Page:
Psychometric testing of intelligence and related abilities has generally advanced evolutionarily rather than revolutionarily. Sometimes, what are touted as advances seem cosmetic or almost beside the point, as in the case of newer versions of the Scholastic Assessment Test (SAT), which are touted to have not only multiple-choice but also fill-in-the-blank math problems. Perhaps the most notable trend is a movement toward multifactorial theories, often hierarchical ones, and away from the notion that intelligence can be adequately understood only in terms of a single general or g factor. For example, the third edition of the Wechsler Intelligence Scales for Children offers scores for four factors (verbal comprehension, perceptual organization, processing speed, and freedom from distractibility), but the main scores remain the verbal, performance, and total scores that have traditionally dominated interpretation of the test. The fourth edition of the Stanford-Binet Intelligence Scale...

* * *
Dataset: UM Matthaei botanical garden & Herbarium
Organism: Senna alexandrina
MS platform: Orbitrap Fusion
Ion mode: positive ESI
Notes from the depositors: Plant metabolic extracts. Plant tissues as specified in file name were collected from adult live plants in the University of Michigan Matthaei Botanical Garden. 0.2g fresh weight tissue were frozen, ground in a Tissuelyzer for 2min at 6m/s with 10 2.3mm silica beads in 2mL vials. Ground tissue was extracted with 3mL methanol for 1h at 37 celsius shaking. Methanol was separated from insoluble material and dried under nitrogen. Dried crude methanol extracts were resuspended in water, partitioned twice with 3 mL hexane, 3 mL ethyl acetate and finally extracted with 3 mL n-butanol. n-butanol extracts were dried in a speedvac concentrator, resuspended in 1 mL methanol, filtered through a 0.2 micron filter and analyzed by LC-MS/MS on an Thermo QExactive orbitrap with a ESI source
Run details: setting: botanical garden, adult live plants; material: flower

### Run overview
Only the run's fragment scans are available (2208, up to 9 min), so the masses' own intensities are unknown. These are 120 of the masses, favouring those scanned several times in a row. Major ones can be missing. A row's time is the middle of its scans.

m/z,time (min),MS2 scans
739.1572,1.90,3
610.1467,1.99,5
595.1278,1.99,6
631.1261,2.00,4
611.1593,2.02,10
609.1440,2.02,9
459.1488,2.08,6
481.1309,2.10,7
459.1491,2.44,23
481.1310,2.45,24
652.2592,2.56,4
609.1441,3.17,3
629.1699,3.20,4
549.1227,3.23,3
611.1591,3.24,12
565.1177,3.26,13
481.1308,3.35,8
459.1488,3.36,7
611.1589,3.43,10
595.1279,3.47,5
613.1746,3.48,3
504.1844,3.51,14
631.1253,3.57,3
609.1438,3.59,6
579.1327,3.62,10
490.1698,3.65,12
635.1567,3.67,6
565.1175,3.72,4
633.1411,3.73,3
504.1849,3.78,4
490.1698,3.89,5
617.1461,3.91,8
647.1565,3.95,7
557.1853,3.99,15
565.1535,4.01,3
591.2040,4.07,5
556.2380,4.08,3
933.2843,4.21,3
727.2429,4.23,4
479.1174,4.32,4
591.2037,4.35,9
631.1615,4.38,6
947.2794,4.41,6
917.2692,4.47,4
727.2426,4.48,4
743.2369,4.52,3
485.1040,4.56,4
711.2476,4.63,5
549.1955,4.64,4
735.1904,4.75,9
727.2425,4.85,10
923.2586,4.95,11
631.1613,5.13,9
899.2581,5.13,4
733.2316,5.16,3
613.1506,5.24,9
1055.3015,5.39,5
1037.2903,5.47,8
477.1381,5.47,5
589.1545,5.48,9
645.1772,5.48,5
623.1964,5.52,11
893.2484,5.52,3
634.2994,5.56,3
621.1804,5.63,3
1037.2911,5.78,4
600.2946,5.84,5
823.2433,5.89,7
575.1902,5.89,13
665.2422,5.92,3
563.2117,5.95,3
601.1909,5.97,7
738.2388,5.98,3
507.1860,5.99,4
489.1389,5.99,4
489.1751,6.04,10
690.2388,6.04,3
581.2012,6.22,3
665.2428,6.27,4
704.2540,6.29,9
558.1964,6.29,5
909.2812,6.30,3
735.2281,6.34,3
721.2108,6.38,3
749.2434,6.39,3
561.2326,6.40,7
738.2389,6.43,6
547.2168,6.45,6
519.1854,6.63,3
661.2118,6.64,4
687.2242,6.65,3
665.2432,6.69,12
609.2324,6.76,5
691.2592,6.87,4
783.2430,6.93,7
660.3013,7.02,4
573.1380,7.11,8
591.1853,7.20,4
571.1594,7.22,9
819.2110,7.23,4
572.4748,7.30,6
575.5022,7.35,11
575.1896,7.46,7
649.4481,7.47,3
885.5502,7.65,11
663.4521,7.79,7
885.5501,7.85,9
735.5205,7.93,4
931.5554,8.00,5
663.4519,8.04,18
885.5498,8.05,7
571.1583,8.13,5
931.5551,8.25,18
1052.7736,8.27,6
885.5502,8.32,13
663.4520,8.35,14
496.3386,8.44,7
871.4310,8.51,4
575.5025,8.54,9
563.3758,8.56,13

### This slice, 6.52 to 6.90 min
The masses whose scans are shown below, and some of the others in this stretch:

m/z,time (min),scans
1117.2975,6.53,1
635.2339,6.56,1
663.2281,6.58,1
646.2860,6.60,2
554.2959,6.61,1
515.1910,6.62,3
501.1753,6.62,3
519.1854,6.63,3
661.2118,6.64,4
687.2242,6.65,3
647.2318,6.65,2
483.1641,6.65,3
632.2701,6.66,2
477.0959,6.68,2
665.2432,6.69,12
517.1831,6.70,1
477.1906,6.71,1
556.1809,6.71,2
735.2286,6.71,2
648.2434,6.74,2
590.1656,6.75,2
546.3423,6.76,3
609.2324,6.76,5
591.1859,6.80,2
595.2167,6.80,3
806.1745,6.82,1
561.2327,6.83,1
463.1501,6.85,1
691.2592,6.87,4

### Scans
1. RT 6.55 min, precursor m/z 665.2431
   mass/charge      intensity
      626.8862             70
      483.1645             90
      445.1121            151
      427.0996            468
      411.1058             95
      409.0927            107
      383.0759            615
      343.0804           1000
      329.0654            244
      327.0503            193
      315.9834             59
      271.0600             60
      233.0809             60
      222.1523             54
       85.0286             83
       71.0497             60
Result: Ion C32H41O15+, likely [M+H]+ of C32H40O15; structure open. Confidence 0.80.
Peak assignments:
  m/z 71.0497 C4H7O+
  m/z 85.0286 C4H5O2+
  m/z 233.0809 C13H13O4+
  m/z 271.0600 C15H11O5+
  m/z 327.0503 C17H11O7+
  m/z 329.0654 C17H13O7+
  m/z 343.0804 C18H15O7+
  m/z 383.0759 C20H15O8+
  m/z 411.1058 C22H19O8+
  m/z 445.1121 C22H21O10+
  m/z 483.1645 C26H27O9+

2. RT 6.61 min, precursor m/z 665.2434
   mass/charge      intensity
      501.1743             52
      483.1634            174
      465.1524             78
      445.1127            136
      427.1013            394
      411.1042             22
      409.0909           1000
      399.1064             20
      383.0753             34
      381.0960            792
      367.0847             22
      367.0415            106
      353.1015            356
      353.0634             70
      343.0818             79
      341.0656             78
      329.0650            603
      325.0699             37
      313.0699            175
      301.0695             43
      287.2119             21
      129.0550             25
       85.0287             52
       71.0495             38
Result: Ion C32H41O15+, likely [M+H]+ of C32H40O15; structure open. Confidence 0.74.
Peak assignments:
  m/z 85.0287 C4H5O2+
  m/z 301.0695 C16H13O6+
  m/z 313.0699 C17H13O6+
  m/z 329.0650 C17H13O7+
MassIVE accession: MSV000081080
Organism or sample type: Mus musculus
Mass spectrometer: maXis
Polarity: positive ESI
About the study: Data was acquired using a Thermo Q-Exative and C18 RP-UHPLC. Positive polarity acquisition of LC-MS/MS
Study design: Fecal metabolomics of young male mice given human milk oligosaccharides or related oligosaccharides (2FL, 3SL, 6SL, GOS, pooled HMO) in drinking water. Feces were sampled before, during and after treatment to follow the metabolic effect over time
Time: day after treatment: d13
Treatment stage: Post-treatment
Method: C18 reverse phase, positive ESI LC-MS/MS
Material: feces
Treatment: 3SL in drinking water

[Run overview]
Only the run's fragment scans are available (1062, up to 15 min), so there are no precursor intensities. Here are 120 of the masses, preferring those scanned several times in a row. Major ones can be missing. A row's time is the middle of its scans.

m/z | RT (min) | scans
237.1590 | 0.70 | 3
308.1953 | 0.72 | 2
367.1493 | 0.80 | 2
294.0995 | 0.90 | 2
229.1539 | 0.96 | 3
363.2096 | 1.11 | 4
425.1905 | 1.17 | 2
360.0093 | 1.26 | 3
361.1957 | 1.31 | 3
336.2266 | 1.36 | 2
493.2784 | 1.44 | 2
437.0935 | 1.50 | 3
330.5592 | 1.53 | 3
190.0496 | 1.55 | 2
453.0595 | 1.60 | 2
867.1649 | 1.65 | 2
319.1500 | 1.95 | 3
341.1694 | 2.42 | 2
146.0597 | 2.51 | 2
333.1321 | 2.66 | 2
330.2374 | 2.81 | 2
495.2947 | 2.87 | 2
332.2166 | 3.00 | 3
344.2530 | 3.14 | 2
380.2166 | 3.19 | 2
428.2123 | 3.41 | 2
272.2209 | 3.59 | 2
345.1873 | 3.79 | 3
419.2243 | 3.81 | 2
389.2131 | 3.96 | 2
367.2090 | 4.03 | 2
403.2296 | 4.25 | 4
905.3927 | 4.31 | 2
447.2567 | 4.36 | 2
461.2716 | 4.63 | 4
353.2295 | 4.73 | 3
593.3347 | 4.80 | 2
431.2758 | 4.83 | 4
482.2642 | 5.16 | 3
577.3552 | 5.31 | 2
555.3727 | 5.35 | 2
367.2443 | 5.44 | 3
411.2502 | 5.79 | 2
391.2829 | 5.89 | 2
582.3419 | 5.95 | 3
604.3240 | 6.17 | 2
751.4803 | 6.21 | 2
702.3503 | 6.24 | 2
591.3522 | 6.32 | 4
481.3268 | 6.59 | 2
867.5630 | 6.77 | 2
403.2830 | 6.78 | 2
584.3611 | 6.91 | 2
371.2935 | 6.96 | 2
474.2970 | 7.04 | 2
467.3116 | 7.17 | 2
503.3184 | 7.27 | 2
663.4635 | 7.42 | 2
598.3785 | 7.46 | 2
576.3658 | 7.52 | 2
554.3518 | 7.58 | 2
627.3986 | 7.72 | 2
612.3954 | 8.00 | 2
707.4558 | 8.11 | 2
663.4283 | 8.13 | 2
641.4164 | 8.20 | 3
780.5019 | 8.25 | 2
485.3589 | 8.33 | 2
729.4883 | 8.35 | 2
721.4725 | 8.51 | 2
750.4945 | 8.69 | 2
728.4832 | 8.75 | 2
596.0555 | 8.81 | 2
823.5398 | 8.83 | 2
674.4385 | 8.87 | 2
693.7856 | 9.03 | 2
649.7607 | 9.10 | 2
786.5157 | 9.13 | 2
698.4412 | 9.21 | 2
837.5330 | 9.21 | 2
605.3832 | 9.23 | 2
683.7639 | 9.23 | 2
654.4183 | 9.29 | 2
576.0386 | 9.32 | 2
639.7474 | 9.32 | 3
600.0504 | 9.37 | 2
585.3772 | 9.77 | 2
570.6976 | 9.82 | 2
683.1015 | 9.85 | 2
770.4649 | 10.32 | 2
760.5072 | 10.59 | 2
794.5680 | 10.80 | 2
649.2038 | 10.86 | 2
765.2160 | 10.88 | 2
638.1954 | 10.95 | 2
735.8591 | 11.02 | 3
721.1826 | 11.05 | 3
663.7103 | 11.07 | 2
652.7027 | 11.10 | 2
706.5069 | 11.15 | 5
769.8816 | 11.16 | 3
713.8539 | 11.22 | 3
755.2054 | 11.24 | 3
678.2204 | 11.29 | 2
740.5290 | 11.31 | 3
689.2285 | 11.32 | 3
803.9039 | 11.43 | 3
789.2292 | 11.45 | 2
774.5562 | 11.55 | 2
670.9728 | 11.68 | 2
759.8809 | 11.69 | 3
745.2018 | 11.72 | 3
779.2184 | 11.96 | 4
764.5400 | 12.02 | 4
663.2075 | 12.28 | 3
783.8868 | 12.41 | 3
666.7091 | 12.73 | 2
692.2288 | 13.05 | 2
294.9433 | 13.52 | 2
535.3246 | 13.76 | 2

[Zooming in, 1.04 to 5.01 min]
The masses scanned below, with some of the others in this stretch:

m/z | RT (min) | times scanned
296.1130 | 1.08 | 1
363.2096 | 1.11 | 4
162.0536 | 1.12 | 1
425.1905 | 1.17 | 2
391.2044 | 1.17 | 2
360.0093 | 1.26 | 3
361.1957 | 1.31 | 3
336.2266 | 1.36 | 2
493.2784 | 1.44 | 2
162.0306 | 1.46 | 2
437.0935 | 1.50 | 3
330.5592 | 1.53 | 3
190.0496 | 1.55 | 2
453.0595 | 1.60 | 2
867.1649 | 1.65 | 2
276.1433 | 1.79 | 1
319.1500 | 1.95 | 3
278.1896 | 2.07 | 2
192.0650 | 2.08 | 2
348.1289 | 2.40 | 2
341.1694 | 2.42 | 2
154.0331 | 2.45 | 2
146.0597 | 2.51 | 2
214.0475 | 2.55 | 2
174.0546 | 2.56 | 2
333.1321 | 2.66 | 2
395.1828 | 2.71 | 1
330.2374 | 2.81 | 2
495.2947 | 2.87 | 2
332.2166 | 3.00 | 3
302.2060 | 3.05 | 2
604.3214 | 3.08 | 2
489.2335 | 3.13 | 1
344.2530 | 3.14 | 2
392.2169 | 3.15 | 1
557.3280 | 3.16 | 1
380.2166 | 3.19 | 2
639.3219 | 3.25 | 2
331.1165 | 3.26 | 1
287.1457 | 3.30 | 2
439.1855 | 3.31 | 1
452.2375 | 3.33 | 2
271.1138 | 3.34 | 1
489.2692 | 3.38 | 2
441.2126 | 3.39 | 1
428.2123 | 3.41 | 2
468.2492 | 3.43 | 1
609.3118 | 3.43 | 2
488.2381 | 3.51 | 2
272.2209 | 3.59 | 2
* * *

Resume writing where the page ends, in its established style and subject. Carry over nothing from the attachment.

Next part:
Clinical Presentation

During cerebral anoxia, the brain experiences insufficient delivery of oxygen (Table I). Generalized brain anoxia is usually a consequence of systemic circulatory arrest caused by cardiac arrhythmia. Although other organs, such as the kidney and heart, can tolerate ischemic periods of up to 30 min, the brain can tolerate no more than a few minutes of anoxia. Brief episodes of cerebral anoxia are usually well tolerated, with patients escaping any irreversible deficits. However, an amnestic syndrome may follow transient periods of global ischemia. Patients may experience a severe antegrade amnesia and variable retrograde memory loss with preservation of immediate and remote memory resembling Korsakoff's psychosis. Individuals with anoxic-ischemic coma of more than 6 hr duration, but with unremarkable cranial magnetic resonance imaging (MRI) or cranial computed tomography (CT) imaging, have demonstrated persistent poor learning and recall of paired associations when compared with age-...

Vitamins and Nutritional Supplements